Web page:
Welsh higher education is facing a funding and recruitment crisis that could set it on "a spiral of decline", vice-chancellors and funding chiefs warned the Welsh Assembly this week.
Universities and colleges in Wales will begin to lose their best staff and students unless the assembly addresses past and present underfunding compared with institutions in England and Scotland, the assembly's Dearing-style higher education review was told.
In its submission, the Higher Education Funding Council for Wales said that without more money from the assembly and greater collaboration among institutions, Welsh higher education will become uncompetitive, departments may have to close, and the sector will fail to meet the needs of the Welsh economy.
A spokeswoman for the assembly said Welsh higher education had already received a generous settlement for next year, increasing funding levels by 8 per cent compared with this year.
She acknowledged that a funding gap was opening up between England and Wales. "It is for the assembly to decide its own priorities for Wales which will not necessarily match those for England and other parts of the UK," she said.
The Heads of Higher Education Wales warned that student demand had levelled off, leaving institutions vulnerable to competition, especially from English universities, which were being encouraged to expand.
"Underfunded institutions will inevitably look and feel inferior to potential students compared to well-funded ones," the HHEW said. "If Welsh institutions seem less attractive than English institutions, academics will vote with their feet."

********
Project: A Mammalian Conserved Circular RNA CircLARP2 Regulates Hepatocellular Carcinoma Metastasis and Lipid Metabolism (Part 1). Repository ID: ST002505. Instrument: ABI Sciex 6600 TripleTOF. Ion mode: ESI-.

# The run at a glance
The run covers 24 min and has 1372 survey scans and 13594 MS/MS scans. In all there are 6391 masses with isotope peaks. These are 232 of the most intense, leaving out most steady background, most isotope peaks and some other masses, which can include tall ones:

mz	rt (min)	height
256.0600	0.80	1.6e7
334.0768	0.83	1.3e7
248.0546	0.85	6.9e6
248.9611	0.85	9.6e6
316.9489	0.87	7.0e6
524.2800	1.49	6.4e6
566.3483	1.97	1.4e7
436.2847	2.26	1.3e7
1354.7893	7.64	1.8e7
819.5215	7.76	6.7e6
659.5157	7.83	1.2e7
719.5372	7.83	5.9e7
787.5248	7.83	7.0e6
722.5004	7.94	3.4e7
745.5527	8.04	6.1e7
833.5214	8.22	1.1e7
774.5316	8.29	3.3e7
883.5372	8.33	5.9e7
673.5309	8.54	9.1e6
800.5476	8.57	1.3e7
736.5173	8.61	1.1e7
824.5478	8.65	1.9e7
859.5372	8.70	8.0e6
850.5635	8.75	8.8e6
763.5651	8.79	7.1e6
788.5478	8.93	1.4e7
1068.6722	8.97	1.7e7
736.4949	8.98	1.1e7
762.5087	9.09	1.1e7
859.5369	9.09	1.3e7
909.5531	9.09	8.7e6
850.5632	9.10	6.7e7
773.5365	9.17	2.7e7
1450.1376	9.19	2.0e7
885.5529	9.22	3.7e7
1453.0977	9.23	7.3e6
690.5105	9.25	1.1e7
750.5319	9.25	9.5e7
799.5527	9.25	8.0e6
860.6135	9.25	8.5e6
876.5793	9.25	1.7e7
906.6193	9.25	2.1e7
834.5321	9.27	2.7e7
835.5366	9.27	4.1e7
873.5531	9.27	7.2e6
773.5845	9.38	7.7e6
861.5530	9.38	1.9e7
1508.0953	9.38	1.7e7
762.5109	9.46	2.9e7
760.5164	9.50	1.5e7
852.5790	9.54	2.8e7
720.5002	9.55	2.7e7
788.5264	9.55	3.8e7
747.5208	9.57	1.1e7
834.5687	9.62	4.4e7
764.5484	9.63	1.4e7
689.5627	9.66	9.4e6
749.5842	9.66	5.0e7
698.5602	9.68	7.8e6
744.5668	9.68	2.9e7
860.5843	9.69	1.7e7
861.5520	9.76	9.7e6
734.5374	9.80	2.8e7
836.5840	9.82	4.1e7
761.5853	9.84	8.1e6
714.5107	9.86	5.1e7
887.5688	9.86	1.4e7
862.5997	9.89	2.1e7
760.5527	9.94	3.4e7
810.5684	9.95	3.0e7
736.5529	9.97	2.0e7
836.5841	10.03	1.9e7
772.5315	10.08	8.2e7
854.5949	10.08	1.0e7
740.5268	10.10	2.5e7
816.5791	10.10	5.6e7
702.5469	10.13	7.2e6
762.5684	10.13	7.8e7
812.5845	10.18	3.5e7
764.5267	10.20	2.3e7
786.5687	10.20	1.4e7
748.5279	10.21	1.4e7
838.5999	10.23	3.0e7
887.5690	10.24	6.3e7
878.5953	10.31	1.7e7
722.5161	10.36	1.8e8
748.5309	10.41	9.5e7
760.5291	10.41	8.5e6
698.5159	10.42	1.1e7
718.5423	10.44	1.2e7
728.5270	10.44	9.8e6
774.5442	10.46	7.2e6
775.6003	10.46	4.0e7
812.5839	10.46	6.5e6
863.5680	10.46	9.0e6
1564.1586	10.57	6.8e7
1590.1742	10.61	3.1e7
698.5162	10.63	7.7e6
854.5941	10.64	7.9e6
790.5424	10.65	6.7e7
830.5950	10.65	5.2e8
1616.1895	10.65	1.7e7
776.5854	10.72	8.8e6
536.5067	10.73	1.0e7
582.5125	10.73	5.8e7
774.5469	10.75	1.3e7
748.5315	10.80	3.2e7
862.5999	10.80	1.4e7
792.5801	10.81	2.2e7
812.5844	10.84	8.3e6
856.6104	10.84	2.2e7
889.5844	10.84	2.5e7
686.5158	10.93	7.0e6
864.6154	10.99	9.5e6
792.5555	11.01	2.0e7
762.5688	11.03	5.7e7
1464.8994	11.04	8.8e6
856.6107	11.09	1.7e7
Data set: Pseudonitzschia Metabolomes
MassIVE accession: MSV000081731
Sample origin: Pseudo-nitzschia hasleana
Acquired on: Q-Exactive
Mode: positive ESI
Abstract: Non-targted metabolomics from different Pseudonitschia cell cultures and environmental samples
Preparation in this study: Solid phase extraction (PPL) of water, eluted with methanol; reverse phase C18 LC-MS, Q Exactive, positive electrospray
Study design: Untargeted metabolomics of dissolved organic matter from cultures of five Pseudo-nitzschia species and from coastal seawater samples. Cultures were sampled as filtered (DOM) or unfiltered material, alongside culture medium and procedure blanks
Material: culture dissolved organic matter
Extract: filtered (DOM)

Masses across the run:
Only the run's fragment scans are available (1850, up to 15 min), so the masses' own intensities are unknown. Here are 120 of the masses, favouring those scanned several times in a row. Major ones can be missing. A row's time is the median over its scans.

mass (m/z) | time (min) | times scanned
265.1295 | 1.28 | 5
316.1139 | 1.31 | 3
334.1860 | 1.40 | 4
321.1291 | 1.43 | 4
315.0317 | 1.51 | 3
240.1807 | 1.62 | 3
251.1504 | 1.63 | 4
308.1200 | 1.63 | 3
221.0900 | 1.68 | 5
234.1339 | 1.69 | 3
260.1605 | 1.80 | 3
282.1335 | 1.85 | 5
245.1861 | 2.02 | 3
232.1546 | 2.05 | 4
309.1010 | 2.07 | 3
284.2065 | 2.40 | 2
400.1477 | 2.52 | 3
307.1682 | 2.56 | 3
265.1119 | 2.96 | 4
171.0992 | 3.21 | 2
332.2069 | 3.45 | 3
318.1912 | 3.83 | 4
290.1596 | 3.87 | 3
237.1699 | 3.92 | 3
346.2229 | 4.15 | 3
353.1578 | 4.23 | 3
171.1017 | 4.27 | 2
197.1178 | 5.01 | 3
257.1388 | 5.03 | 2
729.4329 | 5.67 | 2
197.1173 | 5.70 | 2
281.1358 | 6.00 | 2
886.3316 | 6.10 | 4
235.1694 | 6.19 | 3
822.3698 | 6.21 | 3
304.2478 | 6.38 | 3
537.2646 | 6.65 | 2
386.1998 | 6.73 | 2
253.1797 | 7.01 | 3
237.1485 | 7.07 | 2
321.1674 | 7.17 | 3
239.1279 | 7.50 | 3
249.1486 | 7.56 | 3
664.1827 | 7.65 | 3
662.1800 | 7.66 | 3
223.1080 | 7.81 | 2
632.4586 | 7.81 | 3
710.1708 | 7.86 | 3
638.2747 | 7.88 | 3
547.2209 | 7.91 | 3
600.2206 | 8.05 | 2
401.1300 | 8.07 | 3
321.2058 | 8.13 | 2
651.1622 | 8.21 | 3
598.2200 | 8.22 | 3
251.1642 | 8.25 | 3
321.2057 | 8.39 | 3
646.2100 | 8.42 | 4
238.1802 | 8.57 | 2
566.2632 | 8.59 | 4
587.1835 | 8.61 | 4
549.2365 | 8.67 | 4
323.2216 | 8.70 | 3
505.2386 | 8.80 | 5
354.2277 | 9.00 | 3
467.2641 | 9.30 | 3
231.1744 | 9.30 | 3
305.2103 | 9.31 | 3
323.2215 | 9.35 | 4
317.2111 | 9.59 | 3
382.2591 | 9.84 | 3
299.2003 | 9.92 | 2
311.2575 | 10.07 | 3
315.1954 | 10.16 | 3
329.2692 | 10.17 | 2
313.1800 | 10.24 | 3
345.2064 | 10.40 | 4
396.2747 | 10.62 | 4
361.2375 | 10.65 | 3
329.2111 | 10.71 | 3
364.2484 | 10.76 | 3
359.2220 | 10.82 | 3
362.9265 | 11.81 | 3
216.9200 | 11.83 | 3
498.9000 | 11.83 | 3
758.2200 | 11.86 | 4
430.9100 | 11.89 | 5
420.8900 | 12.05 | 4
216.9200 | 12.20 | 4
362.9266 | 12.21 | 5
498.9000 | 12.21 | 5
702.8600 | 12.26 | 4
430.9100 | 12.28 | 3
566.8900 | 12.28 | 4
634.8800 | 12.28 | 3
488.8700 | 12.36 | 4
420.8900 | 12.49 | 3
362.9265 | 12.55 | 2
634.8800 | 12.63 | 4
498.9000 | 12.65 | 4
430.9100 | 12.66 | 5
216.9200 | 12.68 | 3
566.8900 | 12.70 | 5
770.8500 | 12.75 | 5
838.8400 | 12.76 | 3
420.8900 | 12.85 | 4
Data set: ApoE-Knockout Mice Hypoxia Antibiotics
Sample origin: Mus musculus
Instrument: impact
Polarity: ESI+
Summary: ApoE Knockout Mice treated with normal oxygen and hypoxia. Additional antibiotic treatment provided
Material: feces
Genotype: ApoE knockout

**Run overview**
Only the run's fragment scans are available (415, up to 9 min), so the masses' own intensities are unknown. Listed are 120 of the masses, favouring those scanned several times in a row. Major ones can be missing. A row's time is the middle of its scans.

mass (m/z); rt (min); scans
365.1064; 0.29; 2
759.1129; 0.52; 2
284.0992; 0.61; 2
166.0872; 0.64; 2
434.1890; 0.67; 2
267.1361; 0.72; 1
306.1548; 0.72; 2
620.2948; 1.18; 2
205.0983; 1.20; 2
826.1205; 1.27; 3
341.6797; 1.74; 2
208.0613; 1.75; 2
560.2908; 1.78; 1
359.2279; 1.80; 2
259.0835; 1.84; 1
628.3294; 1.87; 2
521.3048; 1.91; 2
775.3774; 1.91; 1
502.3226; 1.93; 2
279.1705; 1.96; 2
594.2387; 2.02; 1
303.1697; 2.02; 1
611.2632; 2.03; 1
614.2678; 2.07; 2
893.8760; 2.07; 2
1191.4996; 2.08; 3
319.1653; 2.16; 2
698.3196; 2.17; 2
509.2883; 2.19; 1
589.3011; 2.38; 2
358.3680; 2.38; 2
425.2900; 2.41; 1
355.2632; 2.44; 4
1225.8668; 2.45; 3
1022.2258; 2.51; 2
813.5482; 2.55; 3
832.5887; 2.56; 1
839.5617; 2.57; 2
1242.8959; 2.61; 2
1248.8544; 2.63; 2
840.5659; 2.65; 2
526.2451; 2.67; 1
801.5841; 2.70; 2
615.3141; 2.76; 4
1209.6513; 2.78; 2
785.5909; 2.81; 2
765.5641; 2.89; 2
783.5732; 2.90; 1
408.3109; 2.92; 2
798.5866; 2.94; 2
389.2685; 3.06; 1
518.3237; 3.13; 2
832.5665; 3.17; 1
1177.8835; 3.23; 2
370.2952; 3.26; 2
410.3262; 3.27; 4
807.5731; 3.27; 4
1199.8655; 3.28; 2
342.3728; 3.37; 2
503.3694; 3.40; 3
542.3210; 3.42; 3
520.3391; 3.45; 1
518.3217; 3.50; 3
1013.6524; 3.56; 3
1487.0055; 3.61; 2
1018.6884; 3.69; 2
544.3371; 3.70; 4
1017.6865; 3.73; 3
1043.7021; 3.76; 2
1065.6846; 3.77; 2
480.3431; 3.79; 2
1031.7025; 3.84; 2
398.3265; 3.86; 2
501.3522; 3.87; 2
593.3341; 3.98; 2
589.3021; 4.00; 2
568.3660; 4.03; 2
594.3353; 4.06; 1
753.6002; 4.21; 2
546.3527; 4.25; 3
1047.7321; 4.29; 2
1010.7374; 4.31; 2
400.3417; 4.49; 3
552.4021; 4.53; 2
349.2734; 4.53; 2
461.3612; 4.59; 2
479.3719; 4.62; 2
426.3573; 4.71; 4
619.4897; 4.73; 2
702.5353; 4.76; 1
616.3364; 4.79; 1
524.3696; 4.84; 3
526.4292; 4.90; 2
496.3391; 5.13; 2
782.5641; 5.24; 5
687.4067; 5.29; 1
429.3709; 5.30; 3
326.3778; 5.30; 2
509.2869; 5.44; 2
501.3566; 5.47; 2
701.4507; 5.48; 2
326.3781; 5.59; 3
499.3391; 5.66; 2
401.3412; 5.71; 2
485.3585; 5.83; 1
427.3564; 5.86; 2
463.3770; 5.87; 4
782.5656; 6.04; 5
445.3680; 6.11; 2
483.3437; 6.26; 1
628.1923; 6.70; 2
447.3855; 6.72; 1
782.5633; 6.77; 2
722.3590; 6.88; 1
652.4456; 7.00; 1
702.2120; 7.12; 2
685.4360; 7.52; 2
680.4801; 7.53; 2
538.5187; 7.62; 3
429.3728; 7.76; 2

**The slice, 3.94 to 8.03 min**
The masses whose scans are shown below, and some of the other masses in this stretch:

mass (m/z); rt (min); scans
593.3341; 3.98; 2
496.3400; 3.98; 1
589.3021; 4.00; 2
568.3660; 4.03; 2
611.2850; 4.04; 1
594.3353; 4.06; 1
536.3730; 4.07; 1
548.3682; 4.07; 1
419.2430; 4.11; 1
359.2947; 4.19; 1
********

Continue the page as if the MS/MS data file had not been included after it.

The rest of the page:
Figures agreed between the HHEW and the WFC show that next year institutions in Wales will receive £18 per student less than in England, and £1,355 less than in Scotland - which many Welsh vice-chancellors see as a better comparison.
The WFC said without a cash injection from the assembly, the gap will widen further in the following two years. An extra £30 million is needed just to keep Welsh year-on-year percentage increases in line with England.
The WFC's submission said that the assembly's vision of an advanced knowledge-based economy would need a well-resourced and internationally competitive HE sector. "Otherwise, institutions in Wales will increasingly fail to recruit and retain excellent staff and students, and will enter a spiral of decline," it said.
Many Welsh institutions are vulnerable to competition because of their rural location, which means they cannot tap in to large populations of local students.
Richard Hirst, the WFC's finance director, told The THES that Welsh institutions were facing a "significant challenge", with eight out of 13 institutions facing or forecasting financial problems, and the sector as a whole in deficit.
Keith Robbins, vice-chancellor of the University of Wales, Lampeter, which reportedly suffered a 30 per cent drop in recruitment this year, said competition from English institutions was contributing to the university's difficulties.